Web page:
A few things stand out about the disciples, and they span the entirety of Jesus’ ministry: first, no matter how bluntly Jesus puts things, they consistently fail to understand; second, they fail to see how Jesus’ death could be related to their engrained Jewish ideas of the Messiah, so the idea of a crucified Messiah is inconceivable; third, after Jesus’ crucifixion, their disappointment that he wasn’t the Messiah enters center stage; finally, they fail to make the connection between a crucified Messiah and Israel’s God, YHWH. Here is some of the data in no particular order.

In Mark 4:35–41, Jesus gets in a boat with the disciples and as they cross to the other side, a fierce wind springs up, causing waves to pour into the boat. Having fallen asleep, the disciples wake Jesus and ask, “Teacher, do you not care that we are perishing?” Jesus then gets up and rebukes the storm, and it becomes perfectly calm: “‘Why are you afraid? Do you still have no faith?’ They became very much afraid and said to one another, ‘Who then is this, that even the wind and sea obey Him?’” Something similar occurs two chapters later (6:45–52). Here Jesus sends the disciples on a boat without him while he disperses a crowd. As they struggle against the wind, he approaches them, walking on water. Seeing it, they’re terrified and think they see a ghost. Calming their fears, he says, “‘Take courage; it is I, do not be afraid.’ Then He got into the boat with them, and the wind stopped; and they were utterly astonished, for they had not gained any insight from the incident of the loaves, but their heart was hardened.”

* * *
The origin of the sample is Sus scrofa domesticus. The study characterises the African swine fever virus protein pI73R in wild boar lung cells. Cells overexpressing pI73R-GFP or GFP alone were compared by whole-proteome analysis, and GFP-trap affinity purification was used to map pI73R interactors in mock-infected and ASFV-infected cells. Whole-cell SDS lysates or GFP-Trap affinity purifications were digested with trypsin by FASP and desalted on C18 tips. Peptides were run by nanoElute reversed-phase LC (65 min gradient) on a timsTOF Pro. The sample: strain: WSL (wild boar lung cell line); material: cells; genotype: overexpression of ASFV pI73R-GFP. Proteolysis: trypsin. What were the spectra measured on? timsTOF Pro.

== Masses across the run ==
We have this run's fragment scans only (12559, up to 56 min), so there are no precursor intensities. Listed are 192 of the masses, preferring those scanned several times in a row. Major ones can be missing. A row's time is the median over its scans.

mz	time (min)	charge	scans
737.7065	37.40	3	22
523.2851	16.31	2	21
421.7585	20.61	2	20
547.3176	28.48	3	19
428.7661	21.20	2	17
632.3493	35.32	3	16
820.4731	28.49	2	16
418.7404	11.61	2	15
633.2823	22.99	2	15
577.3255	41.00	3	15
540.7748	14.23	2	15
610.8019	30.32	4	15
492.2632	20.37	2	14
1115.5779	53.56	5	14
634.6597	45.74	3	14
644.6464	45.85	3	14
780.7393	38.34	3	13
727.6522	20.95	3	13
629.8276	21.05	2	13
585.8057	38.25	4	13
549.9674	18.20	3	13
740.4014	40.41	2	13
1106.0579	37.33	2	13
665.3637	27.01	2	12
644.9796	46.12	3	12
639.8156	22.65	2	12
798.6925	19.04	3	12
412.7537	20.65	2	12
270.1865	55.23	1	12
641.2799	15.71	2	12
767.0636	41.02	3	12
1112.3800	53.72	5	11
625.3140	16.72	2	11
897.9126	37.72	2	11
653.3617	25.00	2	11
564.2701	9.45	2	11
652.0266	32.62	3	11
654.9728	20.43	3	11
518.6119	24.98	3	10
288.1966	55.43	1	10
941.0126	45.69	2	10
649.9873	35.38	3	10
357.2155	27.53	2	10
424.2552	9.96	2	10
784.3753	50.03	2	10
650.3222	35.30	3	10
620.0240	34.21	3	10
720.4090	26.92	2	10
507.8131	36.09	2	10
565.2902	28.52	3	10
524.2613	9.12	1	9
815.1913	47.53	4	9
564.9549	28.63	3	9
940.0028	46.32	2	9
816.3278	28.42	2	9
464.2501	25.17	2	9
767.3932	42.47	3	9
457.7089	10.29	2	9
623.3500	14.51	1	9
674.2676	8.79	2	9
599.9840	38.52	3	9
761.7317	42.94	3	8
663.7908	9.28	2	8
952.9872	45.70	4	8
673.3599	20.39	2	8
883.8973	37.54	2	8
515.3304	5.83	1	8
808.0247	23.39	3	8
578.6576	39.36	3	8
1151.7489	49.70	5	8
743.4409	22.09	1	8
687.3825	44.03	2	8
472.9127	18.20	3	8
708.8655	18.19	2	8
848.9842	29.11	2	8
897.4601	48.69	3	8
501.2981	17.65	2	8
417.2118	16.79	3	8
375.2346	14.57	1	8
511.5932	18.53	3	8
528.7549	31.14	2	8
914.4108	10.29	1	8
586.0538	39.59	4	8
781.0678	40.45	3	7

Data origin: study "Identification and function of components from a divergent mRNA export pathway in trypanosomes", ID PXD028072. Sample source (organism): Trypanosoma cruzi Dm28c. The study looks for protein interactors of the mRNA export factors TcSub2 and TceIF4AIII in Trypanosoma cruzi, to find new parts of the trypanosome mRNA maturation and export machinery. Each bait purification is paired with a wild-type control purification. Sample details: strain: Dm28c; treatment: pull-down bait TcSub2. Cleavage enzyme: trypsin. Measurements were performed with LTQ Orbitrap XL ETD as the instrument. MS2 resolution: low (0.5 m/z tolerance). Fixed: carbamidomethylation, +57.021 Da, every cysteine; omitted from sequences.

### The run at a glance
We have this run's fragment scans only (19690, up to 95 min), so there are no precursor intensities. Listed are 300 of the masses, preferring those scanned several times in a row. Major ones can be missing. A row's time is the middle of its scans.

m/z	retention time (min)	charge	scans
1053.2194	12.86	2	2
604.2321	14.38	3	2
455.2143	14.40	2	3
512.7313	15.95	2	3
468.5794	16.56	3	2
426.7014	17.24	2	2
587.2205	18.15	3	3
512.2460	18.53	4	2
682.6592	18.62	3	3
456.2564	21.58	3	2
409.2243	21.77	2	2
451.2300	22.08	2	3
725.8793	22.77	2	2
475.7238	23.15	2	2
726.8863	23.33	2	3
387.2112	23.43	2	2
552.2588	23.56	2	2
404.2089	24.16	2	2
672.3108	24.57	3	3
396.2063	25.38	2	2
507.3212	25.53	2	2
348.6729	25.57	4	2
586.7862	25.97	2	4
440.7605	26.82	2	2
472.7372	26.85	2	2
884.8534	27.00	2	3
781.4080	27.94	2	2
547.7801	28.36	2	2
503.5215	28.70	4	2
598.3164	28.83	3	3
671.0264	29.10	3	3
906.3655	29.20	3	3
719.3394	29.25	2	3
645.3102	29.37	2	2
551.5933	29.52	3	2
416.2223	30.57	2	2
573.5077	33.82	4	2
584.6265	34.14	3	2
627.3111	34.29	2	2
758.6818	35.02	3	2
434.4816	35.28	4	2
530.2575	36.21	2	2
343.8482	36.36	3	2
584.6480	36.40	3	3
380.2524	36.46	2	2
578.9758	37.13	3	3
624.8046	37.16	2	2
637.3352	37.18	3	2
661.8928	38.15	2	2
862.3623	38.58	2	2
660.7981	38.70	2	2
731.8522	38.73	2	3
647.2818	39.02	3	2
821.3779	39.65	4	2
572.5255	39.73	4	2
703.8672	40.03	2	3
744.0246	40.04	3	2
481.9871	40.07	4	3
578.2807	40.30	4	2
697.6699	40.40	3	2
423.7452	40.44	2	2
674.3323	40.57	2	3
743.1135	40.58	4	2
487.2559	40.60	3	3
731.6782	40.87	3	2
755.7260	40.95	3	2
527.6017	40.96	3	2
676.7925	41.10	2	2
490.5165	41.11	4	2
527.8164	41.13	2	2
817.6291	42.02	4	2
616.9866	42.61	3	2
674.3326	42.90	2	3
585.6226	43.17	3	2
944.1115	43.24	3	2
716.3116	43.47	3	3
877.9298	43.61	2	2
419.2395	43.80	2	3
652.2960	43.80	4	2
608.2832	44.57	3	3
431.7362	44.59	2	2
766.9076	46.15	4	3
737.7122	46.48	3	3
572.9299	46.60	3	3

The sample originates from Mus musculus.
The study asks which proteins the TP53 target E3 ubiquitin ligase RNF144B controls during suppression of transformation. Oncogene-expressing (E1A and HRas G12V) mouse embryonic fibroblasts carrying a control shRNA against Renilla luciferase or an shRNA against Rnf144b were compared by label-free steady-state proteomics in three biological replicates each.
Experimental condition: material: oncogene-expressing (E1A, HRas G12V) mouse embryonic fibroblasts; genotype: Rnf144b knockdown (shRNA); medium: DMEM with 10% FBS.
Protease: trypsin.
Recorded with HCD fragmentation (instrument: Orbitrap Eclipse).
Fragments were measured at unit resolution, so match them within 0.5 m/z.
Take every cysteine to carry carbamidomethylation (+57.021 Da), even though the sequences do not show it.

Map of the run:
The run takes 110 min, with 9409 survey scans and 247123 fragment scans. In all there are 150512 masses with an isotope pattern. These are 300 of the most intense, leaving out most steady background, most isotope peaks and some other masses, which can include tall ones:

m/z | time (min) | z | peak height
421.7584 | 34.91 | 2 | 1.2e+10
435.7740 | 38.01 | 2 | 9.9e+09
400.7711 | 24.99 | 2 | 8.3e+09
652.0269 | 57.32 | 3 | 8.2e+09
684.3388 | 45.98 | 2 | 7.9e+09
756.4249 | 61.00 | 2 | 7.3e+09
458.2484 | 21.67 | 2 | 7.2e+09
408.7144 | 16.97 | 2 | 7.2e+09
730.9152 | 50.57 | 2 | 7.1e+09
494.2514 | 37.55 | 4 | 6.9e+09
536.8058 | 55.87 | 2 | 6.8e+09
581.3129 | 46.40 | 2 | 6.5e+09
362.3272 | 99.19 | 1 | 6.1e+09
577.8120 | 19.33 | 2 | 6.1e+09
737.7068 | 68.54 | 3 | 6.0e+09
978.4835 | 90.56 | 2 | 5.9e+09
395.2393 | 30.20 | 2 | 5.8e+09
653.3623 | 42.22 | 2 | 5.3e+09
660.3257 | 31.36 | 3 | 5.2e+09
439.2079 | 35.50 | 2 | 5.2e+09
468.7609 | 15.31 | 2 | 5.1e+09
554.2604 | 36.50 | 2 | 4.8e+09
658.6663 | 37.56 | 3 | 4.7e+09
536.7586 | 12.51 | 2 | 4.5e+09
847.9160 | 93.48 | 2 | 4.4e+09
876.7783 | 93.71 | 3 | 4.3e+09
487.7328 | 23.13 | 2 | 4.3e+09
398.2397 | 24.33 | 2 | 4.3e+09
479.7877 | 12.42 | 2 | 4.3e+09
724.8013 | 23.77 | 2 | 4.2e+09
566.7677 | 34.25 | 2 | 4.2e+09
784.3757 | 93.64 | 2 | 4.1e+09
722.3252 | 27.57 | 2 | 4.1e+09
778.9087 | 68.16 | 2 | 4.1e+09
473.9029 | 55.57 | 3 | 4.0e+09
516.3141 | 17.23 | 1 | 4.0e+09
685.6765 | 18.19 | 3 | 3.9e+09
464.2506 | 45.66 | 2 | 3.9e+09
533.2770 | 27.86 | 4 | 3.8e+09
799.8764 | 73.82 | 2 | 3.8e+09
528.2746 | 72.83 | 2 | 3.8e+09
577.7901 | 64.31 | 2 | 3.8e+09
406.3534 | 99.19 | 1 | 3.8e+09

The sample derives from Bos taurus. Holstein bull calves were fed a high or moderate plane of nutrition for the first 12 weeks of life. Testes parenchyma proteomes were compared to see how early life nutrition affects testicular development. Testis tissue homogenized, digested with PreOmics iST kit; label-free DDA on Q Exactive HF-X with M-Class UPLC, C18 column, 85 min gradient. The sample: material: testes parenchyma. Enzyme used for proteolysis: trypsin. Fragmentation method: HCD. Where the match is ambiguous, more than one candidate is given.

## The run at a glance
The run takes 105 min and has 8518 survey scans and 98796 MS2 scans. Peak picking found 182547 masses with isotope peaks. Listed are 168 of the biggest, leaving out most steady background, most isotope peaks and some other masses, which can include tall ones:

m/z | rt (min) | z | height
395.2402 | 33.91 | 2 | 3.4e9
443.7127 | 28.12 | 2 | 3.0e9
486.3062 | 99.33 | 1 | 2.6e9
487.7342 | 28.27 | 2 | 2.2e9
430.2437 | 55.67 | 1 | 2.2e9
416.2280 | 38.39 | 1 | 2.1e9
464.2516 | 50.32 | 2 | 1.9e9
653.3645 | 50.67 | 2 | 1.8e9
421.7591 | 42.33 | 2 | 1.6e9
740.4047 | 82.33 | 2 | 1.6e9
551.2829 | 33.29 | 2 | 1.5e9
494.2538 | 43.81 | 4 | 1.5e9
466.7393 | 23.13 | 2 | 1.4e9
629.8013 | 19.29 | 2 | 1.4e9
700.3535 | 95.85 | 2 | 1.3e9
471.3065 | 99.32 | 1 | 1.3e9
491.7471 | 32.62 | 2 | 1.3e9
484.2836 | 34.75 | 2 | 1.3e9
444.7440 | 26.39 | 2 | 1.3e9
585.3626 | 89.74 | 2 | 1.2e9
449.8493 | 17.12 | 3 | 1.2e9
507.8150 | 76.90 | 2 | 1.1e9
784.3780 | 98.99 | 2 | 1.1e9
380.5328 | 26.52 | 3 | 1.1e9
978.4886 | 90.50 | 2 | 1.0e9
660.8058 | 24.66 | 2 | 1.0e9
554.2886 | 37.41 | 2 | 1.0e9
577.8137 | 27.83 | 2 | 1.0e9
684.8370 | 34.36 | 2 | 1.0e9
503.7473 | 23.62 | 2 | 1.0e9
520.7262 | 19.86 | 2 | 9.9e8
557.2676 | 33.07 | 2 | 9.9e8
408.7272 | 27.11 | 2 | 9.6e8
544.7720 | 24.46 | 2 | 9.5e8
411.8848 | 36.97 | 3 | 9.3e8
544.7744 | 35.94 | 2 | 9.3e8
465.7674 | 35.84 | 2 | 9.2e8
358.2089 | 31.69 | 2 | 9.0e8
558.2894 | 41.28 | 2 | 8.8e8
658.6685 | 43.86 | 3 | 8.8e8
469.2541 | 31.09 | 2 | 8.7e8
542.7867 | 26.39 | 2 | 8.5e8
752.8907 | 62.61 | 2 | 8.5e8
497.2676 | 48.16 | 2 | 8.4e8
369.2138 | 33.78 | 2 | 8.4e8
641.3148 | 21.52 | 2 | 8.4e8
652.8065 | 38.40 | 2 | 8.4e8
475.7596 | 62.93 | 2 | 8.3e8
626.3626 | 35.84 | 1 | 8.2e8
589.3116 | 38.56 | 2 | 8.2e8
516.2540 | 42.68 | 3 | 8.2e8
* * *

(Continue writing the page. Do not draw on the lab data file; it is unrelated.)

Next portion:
The loaves incident refers to Jesus’ prior feeding of the five thousand from just five loaves and two fish (Mark 6:33ff.). Only two chapters later (8:14–21), again, Jesus chides them for not understanding.

Adding to the embarrassment, in Mark 10:35–45 James and John foolishly ask Jesus for the best seats in heaven, after which the remaining ten disciples are “indignant.” And typifying the other disciples, Peter is front and center with his inept suggestion of building three tabernacles in Mark 9:5–6 at Jesus’ transfiguration. None of them understand and have no idea what to do, and the account says that “they became terrified.” Separately, John the Baptist, after confessing of Jesus, “Behold, the Lamb of God who takes away the sin of the world!” then asks Jesus through his disciples if he should be looking for someone else, revealing his own fear and doubt (John 1:29; Matt. 11:2–6).